(This post is part of a series of articles, blog posts, and short briefs EXPLO Elevate is doing, focused on supporting schools’ virtual learning during the COVID-19 pandemic)
Sudipti Kumar | Director of Research & Content Development
Students across the country are not only adapting to their new modality of virtual learning but also dealing with some harsh new realities: an inability to to see friends physically, play on their favorite sports teams, participate in the clubs that were a huge part of their day to day life, or act as the lead in their school play. For high school seniors, the challenges may feel even more significant as they experience intense emotions around senior events no longer unfolding in the way that they had imagined they would.
As schools consider how to support their seniors in different ways, a helpful first step is to give students the time and space to talk about how they are feeling. Instead of rushing to a solution, hearing from students on what it means to be having their senior year events cancelled, postponed, or happening virtually. will go a long way in being both cathartic and community-building for the whole class. This New York Times article discusses the importance of grieving losses due to Coronavirus, whether they be big or small. This time to process likely applies doubly for seniors, who were readying themselves for a series of culminating activities and probably feel like they just had the rug pulled out from under them. It also serves as an opportunity to get input on what seniors themselves want.
For students, not having these treasured traditions to turn to can hurt for many reasons: they are rites of passage, opportunities to celebrate, and a way to create lasting memories. They also help to maintain stability in the best of times. Given that everyone is living in such uncertainty, the need for normalcy may feel even greater and thus the loss even bigger. Given this backdrop, my colleagues and I at EXPLO Elevate have been pondering: what values do traditions fill? And if we know and understand those values, how can schools recreate that significance in other ways?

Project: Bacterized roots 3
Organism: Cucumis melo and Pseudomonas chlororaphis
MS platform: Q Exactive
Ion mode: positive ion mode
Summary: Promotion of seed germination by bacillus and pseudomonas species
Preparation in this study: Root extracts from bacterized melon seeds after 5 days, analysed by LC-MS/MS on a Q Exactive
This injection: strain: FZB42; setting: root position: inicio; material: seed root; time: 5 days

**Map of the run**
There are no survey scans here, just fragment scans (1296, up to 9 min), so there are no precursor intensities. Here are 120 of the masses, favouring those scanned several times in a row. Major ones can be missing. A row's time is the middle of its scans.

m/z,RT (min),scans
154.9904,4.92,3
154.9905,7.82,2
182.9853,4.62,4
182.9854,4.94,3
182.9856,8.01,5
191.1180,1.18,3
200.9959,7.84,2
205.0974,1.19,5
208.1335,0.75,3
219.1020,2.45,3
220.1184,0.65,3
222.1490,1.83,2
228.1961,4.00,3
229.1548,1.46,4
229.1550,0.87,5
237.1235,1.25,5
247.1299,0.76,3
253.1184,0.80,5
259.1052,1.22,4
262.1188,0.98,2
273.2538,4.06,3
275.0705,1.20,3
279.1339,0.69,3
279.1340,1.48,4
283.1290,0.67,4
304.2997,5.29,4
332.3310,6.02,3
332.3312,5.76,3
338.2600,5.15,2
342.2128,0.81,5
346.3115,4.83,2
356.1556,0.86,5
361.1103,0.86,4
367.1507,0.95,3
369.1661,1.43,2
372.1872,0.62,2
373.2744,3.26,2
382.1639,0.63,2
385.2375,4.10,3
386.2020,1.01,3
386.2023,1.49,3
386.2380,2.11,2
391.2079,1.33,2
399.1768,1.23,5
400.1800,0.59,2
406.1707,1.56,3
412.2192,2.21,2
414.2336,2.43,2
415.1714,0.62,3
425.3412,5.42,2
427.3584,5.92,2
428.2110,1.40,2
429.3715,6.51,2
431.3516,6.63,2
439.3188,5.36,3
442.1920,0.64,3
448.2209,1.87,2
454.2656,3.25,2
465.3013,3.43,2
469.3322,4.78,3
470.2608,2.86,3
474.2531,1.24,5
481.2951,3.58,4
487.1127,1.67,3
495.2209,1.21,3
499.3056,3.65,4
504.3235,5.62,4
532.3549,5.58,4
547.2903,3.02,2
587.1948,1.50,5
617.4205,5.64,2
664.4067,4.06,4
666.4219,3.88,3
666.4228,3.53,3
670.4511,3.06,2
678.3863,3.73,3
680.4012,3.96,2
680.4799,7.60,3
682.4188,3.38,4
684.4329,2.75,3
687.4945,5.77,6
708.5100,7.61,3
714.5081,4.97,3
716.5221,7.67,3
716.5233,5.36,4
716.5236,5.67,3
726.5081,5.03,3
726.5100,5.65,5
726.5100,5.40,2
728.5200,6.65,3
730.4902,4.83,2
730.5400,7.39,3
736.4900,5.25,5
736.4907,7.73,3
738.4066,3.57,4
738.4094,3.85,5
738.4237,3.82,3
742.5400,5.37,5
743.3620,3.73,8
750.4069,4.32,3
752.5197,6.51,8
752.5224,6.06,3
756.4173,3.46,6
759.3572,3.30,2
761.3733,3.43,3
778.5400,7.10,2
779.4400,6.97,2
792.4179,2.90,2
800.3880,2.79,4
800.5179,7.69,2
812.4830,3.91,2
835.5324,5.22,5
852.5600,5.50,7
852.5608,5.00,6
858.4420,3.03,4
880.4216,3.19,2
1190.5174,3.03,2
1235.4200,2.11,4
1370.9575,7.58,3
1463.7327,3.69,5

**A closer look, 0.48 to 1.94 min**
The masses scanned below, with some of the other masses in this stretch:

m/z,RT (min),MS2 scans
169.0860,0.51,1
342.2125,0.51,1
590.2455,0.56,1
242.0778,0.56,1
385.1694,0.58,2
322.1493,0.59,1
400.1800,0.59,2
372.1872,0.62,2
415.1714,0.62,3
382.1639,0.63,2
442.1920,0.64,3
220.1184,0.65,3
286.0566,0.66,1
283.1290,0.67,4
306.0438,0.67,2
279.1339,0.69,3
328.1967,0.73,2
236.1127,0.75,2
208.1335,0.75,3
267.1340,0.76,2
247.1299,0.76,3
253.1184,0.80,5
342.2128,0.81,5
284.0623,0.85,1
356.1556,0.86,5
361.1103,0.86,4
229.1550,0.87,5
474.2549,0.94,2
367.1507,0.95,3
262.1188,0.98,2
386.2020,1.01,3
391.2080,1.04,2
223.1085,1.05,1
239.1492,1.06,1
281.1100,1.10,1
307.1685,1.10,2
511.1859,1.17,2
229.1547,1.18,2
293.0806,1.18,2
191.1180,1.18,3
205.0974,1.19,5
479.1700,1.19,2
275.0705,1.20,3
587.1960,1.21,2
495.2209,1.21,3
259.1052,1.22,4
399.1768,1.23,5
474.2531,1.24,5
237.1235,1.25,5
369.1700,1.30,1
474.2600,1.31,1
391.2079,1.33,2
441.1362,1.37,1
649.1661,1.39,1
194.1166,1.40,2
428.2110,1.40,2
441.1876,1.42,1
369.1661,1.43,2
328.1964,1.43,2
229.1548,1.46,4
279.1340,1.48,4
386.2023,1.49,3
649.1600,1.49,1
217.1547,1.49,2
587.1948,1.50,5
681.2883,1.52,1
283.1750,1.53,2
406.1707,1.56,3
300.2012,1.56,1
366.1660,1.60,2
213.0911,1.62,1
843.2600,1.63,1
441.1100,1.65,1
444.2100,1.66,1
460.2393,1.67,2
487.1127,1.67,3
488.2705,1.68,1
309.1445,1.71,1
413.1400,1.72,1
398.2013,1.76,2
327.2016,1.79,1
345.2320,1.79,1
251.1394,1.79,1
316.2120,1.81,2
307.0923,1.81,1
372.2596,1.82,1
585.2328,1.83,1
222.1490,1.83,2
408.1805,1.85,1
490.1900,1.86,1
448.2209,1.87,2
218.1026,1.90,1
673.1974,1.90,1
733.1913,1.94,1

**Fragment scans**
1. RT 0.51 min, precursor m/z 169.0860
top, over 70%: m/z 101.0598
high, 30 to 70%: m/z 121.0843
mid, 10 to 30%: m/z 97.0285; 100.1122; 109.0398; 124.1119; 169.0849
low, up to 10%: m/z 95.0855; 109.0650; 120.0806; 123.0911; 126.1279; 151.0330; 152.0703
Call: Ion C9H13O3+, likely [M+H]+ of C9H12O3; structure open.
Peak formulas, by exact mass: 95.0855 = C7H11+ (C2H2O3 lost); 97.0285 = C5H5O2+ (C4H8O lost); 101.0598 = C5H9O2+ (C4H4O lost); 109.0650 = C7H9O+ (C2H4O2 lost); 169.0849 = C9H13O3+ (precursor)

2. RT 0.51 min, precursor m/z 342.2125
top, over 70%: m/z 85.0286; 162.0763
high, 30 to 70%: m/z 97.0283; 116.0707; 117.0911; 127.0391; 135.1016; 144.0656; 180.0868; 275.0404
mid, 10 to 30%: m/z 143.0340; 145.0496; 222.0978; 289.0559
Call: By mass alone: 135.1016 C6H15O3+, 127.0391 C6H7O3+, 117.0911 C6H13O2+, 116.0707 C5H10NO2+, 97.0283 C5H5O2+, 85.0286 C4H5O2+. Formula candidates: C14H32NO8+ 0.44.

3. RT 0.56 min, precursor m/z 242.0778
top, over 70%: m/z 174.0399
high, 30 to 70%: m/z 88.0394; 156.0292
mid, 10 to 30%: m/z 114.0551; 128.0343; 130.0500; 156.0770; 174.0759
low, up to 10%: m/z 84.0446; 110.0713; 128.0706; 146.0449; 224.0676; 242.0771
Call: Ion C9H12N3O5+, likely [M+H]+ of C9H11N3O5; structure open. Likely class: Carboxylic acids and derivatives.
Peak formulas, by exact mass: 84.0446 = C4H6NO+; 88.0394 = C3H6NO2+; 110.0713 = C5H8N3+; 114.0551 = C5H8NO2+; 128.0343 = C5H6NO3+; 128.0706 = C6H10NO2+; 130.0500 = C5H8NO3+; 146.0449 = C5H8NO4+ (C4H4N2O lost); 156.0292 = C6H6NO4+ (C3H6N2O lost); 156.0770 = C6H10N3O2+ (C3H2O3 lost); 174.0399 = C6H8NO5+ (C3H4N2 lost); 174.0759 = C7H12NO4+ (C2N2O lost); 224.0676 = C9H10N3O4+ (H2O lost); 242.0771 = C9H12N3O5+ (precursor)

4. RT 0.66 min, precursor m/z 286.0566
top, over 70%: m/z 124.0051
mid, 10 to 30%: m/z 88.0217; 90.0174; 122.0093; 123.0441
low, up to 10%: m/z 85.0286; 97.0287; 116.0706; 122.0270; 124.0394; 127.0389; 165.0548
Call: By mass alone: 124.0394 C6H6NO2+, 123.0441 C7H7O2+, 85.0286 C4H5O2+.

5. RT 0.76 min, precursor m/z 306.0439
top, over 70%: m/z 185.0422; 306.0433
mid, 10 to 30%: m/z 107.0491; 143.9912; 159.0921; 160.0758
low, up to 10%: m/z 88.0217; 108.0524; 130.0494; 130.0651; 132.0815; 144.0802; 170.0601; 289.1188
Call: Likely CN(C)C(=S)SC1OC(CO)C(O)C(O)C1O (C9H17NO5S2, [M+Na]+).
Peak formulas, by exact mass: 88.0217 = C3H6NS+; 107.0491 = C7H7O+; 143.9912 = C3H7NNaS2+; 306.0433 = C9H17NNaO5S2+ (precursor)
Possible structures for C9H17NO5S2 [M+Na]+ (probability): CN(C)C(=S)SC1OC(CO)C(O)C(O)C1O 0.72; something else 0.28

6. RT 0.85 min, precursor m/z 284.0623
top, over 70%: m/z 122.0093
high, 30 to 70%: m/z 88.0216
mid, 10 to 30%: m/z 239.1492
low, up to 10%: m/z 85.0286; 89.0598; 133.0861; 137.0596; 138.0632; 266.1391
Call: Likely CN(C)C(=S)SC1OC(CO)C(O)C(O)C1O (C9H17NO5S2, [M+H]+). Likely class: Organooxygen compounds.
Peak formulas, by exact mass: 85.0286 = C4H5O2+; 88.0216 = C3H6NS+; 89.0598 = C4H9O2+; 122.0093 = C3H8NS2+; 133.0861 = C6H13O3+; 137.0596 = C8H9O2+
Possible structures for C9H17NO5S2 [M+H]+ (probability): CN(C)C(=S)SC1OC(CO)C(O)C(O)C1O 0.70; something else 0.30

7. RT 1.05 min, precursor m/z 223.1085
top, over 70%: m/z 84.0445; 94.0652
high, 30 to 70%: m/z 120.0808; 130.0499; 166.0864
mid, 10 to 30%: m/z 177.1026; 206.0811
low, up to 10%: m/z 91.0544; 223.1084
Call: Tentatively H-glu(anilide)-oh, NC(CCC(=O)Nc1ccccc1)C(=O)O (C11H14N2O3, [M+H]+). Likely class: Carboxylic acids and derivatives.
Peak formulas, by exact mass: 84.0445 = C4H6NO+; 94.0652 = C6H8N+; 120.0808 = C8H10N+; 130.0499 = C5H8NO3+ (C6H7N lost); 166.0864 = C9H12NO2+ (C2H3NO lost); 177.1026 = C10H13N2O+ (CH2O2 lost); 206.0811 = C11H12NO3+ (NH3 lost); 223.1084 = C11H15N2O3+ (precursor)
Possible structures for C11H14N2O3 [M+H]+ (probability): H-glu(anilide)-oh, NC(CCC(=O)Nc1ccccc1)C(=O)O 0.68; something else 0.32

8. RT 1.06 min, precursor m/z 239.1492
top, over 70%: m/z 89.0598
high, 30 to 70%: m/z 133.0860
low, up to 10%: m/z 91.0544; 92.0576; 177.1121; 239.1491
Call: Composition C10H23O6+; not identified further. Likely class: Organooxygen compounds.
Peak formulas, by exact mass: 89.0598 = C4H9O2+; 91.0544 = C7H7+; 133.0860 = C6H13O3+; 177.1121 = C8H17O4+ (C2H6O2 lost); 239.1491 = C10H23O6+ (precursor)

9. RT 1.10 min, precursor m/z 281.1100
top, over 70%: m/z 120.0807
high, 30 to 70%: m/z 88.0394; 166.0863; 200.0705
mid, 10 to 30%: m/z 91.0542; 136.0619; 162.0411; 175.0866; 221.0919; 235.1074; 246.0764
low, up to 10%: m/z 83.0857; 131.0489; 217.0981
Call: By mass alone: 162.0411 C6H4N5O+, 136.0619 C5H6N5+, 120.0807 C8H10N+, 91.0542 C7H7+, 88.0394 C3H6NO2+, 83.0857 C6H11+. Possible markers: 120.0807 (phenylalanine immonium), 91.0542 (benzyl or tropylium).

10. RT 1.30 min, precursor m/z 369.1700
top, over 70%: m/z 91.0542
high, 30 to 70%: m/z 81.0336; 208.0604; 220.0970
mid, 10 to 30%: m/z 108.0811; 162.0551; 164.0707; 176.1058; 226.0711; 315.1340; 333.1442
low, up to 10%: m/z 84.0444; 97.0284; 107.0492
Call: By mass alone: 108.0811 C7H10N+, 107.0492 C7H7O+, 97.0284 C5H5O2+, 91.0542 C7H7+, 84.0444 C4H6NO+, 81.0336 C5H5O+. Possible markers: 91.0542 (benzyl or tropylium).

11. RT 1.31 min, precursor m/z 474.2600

This article from Psychology Today discusses how traditions can help individuals in achieving their four core inner senses, otherwise known as the “Four B’s”: Being, Belonging, Believing and Benevolence. Seen from this angle, I think we may be able to better understand what graduation, prom, and awards ceremonies fulfill for students. When we have a better sense of the needs they meet, we may also be able to think about other ways to help them achieve these senses, in the absence of the physical gathering.
- Being: Appreciating ourselves and our strengths and feeling grounded in our core identity. For high school seniors, events like graduation and prom, to name only a few, are clearly an opportunity to appreciate individual achievements and their entire schooling journey, as well as a way for them to “try on” who they are and the adults they are becoming. Going to prom is an entire experience – down to the outfit the student bought, the person he or she went with, and the place it was held. Such a formative life experience can clearly become part of a person’s ongoing identity.
- Belonging: Being part of a larger group. Seniors identify as being, well, SENIORS. This is a huge part of the excitement surrounding senior-focused celebrations: that they are part of a group of people in their school, country, and around the world who are graduating at the same time.
- Believing: A set of higher principles by which we lead our lives. If we think about the value of commencement speeches, they really are a call to action in “believing”. Speakers usually speak to the greater good of a student body and what they can aspirationally do and achieve in the future. In general, senior events are an opportunity for students and the people who care about them to reflect on their high school career, their future, and the type of people they want to be.